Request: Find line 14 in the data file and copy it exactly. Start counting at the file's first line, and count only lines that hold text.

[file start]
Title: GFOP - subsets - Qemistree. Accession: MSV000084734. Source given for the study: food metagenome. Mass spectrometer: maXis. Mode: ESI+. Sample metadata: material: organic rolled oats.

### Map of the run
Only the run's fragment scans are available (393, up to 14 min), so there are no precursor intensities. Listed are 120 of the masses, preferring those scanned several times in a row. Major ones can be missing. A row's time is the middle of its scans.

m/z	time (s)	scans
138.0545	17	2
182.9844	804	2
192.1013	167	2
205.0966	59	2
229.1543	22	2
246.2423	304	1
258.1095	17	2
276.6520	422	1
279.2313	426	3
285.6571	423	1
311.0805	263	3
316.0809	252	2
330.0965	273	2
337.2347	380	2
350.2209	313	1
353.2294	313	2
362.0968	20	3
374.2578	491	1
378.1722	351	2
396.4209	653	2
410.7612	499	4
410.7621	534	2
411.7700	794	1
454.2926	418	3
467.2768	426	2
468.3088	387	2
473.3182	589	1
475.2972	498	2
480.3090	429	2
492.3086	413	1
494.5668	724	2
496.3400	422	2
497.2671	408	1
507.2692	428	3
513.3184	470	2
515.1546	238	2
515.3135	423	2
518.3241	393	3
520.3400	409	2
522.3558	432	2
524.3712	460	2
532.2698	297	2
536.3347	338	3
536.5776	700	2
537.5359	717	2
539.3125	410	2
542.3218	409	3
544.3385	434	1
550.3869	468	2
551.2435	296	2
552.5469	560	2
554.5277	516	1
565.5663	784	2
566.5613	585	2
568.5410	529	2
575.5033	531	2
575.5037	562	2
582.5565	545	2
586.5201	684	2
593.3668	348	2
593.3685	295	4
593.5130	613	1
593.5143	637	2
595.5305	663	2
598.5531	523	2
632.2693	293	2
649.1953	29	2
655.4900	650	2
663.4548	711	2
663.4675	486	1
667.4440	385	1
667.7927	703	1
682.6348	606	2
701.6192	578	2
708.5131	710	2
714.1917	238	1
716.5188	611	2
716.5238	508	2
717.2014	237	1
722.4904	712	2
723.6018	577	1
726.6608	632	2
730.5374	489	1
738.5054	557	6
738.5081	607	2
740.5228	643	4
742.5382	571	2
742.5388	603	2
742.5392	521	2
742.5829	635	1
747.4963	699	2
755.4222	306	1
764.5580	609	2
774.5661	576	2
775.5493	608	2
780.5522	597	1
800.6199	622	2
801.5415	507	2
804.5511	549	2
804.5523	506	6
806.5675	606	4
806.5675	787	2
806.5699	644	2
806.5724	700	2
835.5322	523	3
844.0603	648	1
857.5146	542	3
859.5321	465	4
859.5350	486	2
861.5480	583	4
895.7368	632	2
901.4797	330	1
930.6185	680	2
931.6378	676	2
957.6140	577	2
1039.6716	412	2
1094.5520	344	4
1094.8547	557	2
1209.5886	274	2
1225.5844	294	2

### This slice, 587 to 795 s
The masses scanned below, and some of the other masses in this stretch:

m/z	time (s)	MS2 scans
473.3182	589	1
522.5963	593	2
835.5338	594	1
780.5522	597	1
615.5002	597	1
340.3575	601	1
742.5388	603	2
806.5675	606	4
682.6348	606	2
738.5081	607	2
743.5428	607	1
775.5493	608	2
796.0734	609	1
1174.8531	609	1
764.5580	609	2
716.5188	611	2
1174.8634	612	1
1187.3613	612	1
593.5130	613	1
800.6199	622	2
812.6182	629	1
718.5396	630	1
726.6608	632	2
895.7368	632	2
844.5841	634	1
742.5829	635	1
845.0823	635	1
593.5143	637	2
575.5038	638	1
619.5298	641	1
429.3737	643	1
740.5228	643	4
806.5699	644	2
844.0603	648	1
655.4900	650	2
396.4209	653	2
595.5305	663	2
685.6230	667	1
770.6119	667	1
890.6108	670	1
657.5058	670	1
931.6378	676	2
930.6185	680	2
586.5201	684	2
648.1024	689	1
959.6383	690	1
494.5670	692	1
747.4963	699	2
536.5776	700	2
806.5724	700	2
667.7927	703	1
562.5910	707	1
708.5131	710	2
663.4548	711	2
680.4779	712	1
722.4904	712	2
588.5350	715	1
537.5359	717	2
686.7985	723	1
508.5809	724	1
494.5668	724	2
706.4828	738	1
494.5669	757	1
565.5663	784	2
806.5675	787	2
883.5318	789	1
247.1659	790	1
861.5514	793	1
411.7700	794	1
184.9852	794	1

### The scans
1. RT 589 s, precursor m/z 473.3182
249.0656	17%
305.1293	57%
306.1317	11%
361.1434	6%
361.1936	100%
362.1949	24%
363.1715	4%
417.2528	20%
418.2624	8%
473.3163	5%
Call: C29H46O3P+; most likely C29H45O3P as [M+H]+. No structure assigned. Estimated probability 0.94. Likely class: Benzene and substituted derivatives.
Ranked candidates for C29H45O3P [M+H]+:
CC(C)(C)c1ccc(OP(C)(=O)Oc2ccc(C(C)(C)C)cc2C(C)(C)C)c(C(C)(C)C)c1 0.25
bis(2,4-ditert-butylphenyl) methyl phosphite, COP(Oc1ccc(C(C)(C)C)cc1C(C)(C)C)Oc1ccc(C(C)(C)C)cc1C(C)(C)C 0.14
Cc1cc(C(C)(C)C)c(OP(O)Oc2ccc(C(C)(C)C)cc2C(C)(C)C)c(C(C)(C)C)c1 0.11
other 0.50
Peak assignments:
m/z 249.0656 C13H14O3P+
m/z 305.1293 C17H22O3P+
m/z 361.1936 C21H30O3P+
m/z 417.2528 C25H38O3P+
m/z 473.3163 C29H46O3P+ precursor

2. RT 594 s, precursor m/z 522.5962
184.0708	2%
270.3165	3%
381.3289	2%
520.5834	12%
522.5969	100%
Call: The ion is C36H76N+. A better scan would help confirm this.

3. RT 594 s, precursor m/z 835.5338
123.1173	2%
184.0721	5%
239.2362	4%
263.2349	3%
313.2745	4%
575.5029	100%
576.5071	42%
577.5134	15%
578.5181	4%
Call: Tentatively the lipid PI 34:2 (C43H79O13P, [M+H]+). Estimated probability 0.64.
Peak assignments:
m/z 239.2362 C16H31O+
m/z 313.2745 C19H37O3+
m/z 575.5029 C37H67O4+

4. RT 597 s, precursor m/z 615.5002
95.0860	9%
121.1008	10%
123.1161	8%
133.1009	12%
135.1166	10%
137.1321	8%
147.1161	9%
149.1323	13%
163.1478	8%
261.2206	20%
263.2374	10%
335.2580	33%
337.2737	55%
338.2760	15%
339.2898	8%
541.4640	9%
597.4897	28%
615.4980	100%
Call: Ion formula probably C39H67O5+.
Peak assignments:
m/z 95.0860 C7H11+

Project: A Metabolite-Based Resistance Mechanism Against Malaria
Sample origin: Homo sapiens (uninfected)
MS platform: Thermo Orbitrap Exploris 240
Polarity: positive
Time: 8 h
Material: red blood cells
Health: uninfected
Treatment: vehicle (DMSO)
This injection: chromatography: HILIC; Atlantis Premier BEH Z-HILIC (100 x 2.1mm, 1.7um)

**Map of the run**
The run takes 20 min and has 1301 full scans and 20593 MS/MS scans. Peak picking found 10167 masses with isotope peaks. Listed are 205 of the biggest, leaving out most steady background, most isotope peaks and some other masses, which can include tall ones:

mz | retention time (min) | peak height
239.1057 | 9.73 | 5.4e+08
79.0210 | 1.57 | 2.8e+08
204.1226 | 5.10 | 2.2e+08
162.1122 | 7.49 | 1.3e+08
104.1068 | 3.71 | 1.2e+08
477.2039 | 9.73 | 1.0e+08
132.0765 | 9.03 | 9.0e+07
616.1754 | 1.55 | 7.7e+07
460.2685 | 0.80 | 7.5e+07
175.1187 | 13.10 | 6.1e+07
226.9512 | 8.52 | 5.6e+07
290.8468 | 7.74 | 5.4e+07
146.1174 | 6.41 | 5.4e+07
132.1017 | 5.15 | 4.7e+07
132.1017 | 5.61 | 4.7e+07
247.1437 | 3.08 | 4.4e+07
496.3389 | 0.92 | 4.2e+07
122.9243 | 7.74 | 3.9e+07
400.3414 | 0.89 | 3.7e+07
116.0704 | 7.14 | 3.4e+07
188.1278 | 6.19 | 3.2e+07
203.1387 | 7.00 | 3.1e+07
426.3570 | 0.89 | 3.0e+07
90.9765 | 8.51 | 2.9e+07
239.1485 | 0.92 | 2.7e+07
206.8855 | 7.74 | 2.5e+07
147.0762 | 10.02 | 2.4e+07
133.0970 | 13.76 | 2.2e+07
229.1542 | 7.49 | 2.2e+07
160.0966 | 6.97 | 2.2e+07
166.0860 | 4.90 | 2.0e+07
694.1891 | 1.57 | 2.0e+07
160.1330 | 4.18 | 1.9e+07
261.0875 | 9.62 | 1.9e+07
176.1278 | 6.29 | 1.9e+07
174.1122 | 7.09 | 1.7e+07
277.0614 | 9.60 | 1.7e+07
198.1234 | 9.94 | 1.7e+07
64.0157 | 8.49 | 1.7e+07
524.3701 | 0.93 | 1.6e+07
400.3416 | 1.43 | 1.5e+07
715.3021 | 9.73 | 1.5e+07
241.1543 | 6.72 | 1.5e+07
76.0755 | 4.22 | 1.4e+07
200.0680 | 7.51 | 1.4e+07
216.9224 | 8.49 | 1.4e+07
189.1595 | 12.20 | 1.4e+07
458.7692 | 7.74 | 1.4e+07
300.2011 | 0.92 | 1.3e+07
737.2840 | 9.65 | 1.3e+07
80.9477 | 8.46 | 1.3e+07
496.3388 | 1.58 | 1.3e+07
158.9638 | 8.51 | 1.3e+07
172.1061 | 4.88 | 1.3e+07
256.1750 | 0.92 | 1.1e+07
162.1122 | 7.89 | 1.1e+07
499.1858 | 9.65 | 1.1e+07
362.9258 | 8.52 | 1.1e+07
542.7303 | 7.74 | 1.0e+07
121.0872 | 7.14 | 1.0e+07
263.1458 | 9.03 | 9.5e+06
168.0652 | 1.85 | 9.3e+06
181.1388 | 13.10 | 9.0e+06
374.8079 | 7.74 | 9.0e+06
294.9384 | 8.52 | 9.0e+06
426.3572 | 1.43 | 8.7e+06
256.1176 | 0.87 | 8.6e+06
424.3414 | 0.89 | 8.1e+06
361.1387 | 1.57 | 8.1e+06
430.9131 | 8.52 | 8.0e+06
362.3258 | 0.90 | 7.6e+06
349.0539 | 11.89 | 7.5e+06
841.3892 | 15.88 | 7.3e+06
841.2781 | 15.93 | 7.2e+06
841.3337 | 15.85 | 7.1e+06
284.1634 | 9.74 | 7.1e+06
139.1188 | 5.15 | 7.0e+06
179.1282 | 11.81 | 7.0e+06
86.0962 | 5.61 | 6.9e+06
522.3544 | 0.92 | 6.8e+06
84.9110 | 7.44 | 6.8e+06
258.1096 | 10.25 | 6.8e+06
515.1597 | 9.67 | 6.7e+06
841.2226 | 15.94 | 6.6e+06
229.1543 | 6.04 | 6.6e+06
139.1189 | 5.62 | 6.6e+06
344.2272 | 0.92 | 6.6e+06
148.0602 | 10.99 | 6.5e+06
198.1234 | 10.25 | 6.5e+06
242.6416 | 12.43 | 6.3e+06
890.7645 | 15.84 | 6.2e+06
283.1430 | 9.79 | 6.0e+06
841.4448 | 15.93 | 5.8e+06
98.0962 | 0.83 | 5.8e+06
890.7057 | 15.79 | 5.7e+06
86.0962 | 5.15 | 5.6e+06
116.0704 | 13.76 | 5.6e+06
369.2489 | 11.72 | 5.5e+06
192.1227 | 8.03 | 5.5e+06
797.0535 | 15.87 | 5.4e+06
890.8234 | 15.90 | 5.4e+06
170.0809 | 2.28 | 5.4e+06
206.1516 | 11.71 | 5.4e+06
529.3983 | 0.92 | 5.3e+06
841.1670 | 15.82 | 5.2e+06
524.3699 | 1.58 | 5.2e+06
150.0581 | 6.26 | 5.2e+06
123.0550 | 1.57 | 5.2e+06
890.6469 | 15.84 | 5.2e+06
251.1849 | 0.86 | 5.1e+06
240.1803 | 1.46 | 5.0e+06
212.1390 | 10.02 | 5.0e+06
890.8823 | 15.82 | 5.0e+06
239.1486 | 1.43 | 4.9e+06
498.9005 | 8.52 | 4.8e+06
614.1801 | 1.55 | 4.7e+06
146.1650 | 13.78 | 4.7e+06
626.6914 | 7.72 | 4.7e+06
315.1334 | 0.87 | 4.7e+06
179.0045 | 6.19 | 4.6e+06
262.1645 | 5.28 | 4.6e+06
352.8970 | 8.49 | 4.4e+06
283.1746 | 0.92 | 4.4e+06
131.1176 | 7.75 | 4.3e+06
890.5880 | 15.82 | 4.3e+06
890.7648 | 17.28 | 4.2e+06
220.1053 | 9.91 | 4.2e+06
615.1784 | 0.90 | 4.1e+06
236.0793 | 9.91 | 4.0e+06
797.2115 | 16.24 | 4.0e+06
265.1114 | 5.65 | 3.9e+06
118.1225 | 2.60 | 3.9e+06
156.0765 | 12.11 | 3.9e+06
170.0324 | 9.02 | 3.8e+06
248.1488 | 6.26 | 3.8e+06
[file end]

285.6571	423	1